Hédervári(formerly Amundsen A)
Lat: 81.8°S, Long: 84.0°E, Diam: 69 km, Depth: 3.91 km, Rükl: 74
Clementine Hédervári is in the center. Its shadowed triangular extension to the north is caused by the separately-named 27-km diameter crater Hédervári C. On the left, cut by the margin, is 19-km Demonax B; and the dark form looming to the south is the north rim of 101-km Amundsen.
Depth data from Kurt Fisher database
- Westfall, 2000: 3.91 km
- Named for Peter Hédervári (1931-1984), a Hungarian geoscientist.
- This name was proposed to the IAU by amateurs as part of their Luna Incognita project to fill in areas left blank on the Lunar Orbiter maps. It was approved in 1994 (IAU Transactions XXIIB).
- Although listed in the IAU Planetary Gazetteer as replacing the former lettered crater designation Amundsen A, that name appears to have been a part of Ewen Whitaker's effort to letter the farside for NASA RP-1097 (1982) and was never approved by the IAU.
- On page 236 (Appendix U) of Ewen A. Whitaker's book Mapping and Naming the Moon (1999), Hedervari is erroneously connected to Amundsen (instead of Amundsen A). - DannyCaes Oct 9, 2011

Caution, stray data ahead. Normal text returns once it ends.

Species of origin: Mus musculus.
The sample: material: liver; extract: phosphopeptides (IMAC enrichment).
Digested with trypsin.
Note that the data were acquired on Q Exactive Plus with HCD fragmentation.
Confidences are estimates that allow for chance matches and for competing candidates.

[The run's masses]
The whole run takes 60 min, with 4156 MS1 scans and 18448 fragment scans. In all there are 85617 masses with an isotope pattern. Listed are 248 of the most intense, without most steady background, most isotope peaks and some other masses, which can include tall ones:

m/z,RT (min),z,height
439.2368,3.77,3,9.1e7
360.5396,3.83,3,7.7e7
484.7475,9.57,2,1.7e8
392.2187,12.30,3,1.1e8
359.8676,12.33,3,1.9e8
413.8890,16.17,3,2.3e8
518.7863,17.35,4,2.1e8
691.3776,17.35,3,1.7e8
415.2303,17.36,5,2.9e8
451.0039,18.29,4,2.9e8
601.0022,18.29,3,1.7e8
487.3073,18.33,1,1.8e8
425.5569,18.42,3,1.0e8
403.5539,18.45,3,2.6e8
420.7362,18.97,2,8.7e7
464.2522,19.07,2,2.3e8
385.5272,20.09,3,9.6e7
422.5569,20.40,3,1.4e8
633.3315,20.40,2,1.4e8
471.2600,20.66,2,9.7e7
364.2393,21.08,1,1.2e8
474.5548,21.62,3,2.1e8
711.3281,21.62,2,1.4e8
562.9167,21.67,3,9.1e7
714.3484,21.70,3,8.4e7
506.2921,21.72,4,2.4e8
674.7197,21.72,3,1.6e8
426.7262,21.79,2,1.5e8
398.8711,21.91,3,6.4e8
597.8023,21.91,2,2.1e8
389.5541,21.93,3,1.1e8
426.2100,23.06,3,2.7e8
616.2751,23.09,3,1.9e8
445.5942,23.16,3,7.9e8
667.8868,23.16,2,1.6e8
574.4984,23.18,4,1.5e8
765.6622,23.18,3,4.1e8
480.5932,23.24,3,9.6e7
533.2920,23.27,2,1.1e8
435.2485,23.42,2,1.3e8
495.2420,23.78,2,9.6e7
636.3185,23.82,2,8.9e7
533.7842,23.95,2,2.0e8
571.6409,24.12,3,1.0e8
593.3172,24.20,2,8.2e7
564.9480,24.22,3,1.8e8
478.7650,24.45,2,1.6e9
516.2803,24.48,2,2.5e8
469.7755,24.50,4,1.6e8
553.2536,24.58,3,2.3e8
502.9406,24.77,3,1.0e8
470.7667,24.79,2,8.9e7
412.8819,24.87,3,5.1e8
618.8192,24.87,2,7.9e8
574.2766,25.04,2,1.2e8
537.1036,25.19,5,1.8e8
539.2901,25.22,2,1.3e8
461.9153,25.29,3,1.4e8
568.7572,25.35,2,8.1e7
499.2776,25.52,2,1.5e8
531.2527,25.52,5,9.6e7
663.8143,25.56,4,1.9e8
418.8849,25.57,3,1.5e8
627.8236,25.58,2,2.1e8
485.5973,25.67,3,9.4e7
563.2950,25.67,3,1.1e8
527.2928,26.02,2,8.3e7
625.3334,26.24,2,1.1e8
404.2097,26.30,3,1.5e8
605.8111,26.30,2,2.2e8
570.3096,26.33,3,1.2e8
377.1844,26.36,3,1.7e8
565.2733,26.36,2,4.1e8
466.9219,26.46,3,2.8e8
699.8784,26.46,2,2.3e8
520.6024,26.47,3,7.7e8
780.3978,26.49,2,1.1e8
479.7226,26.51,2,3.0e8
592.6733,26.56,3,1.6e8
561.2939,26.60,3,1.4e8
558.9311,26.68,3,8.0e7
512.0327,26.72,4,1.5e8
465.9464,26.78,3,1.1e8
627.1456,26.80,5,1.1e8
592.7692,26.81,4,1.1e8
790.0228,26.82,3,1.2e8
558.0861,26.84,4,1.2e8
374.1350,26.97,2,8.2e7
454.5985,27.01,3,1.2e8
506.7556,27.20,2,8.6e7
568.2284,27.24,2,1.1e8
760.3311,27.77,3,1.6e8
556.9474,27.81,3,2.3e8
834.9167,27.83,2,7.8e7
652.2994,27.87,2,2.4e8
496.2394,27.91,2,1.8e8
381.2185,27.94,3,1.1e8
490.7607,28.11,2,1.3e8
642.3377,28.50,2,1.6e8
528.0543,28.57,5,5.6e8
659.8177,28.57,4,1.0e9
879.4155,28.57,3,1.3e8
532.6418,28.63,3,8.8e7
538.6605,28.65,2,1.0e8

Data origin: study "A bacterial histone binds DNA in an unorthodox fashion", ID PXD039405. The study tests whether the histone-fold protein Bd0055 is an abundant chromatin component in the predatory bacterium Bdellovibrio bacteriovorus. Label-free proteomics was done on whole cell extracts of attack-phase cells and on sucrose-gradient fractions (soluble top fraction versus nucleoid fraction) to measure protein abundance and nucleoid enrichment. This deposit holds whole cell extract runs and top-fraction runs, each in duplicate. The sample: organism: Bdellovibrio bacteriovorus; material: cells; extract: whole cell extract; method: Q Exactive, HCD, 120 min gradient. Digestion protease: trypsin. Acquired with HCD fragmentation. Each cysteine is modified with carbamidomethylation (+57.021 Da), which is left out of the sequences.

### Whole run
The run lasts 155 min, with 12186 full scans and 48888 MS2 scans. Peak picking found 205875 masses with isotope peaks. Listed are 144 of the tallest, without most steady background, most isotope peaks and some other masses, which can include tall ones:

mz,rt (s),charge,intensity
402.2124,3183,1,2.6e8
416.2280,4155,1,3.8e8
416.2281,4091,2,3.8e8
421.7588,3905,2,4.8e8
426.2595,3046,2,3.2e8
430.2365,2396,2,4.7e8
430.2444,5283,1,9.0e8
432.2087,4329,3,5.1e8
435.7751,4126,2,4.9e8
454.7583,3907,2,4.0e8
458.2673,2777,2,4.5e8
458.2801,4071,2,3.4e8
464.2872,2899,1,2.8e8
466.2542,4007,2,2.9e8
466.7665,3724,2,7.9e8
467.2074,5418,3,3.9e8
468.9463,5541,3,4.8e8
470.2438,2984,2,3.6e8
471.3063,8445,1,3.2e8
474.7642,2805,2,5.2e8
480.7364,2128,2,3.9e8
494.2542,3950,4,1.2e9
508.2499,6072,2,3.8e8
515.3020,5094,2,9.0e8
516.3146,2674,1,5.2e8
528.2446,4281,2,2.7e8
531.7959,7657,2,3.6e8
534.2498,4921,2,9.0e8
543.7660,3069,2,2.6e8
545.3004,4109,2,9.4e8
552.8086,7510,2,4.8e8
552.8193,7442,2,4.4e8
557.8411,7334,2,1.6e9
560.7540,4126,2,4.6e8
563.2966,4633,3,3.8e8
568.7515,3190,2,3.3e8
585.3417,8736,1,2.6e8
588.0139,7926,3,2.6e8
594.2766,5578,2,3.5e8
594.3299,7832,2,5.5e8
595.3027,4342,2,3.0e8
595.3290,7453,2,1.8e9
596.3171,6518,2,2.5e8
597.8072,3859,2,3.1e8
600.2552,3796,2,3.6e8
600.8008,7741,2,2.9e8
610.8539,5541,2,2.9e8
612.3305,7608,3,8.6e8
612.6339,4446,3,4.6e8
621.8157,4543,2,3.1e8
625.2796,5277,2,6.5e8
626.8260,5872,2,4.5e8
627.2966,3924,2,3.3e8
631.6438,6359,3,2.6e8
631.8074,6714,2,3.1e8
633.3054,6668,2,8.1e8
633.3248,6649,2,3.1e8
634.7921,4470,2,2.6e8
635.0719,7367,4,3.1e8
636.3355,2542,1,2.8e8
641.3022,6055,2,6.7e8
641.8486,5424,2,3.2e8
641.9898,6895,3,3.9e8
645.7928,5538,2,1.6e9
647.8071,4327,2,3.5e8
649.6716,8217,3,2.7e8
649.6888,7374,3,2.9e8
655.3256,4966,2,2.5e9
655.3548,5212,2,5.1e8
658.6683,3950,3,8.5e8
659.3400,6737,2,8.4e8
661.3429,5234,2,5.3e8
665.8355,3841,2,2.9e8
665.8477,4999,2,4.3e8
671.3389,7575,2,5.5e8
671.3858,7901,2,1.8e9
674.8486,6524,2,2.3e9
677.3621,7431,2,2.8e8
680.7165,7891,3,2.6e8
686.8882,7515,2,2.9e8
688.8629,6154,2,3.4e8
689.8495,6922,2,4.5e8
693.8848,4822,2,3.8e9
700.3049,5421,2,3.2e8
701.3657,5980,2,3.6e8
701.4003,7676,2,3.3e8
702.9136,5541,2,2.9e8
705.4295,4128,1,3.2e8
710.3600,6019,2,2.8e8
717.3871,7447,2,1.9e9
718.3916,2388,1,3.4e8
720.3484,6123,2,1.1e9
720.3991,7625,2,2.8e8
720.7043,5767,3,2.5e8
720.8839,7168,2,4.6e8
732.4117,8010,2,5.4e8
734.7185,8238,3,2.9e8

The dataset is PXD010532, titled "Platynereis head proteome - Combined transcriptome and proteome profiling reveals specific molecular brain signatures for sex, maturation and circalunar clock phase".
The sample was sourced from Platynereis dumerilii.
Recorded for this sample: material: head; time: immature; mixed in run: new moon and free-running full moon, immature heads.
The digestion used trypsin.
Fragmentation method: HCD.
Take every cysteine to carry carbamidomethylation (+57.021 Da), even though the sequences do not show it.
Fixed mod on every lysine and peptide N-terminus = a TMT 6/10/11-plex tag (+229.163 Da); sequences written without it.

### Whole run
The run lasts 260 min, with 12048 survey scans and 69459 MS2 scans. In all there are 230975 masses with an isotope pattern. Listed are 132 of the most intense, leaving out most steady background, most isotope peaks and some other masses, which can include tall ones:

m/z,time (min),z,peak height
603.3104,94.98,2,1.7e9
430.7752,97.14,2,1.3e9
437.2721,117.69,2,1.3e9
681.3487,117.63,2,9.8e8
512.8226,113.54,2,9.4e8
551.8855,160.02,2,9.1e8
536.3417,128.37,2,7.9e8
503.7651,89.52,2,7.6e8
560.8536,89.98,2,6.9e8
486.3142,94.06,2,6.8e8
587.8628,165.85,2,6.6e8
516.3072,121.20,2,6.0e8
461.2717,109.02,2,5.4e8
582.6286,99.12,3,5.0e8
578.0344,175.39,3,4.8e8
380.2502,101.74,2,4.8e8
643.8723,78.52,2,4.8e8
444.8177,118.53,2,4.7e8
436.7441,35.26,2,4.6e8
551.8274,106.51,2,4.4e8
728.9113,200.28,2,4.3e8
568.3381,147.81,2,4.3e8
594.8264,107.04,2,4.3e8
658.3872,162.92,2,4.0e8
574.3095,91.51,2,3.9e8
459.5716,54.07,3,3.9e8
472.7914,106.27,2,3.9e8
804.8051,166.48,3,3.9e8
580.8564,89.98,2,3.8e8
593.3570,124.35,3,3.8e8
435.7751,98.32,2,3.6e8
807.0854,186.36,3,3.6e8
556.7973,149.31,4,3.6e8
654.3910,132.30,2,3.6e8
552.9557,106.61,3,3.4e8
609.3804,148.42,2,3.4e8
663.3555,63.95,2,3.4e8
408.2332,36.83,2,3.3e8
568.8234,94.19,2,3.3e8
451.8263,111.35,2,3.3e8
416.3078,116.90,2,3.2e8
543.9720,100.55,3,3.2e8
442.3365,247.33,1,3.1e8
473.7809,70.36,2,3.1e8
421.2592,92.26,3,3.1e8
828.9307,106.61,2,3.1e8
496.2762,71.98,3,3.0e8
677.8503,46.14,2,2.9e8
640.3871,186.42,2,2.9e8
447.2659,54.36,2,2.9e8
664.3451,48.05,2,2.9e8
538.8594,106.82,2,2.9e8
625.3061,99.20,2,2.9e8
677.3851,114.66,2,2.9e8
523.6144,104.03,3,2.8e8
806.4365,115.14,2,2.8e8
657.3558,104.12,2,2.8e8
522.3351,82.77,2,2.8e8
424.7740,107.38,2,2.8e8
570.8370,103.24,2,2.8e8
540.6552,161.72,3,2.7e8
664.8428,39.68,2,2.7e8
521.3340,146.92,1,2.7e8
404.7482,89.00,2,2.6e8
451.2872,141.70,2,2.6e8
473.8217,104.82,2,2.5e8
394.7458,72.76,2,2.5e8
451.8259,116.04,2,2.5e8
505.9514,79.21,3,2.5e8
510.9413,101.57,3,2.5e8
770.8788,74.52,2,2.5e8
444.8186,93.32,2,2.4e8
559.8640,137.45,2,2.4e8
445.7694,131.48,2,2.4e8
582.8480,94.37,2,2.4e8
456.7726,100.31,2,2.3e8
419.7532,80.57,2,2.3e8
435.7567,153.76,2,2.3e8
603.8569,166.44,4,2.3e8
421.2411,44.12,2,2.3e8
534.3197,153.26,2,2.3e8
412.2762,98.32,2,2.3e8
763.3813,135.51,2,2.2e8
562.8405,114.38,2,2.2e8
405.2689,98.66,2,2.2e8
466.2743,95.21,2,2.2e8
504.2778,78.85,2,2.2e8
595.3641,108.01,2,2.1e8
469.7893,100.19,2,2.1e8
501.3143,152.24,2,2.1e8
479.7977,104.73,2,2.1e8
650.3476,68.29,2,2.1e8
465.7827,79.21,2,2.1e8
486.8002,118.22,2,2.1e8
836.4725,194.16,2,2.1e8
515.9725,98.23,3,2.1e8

- The name Hedervari is not printed on page 289 (LAC 144) of the Clementine Atlas (2004).- DannyCaes Oct 9, 2011
- Alan M. MacRobert. Exploring the Moon's South Pole, Sky and Telescope, October 1993, pages 66-67.
Peter Hedervari in the Sourcebook Project (William R. Corliss)
- P. Hedervari's personal communication to William R. Corliss about strange phenomena prior to the Haicheng (China) earthquake (1975) is included in the book Earthquakes, Tides, Unidentified Sounds, and related phenomena (W.R.Corliss, The Sourcebook Project, 1983).
- P. Hedervari also translated his article Ice Phenomena from The Strange Phenomena of the Earth (Budapest, 1977) for the book Earthquakes, Tides, Unidentified Sounds, and related phenomena (W.R.Corliss, The Sourcebook Project, 1983).
- The Possible Correlation between Crustal Deformations Prior to Earthquakes and Earthquake Lights (Bulletin of the Seismological Society of America, 1981), in Lightning, Auroras, Nocturnal Lights, and Related Luminous Phenomena (1982).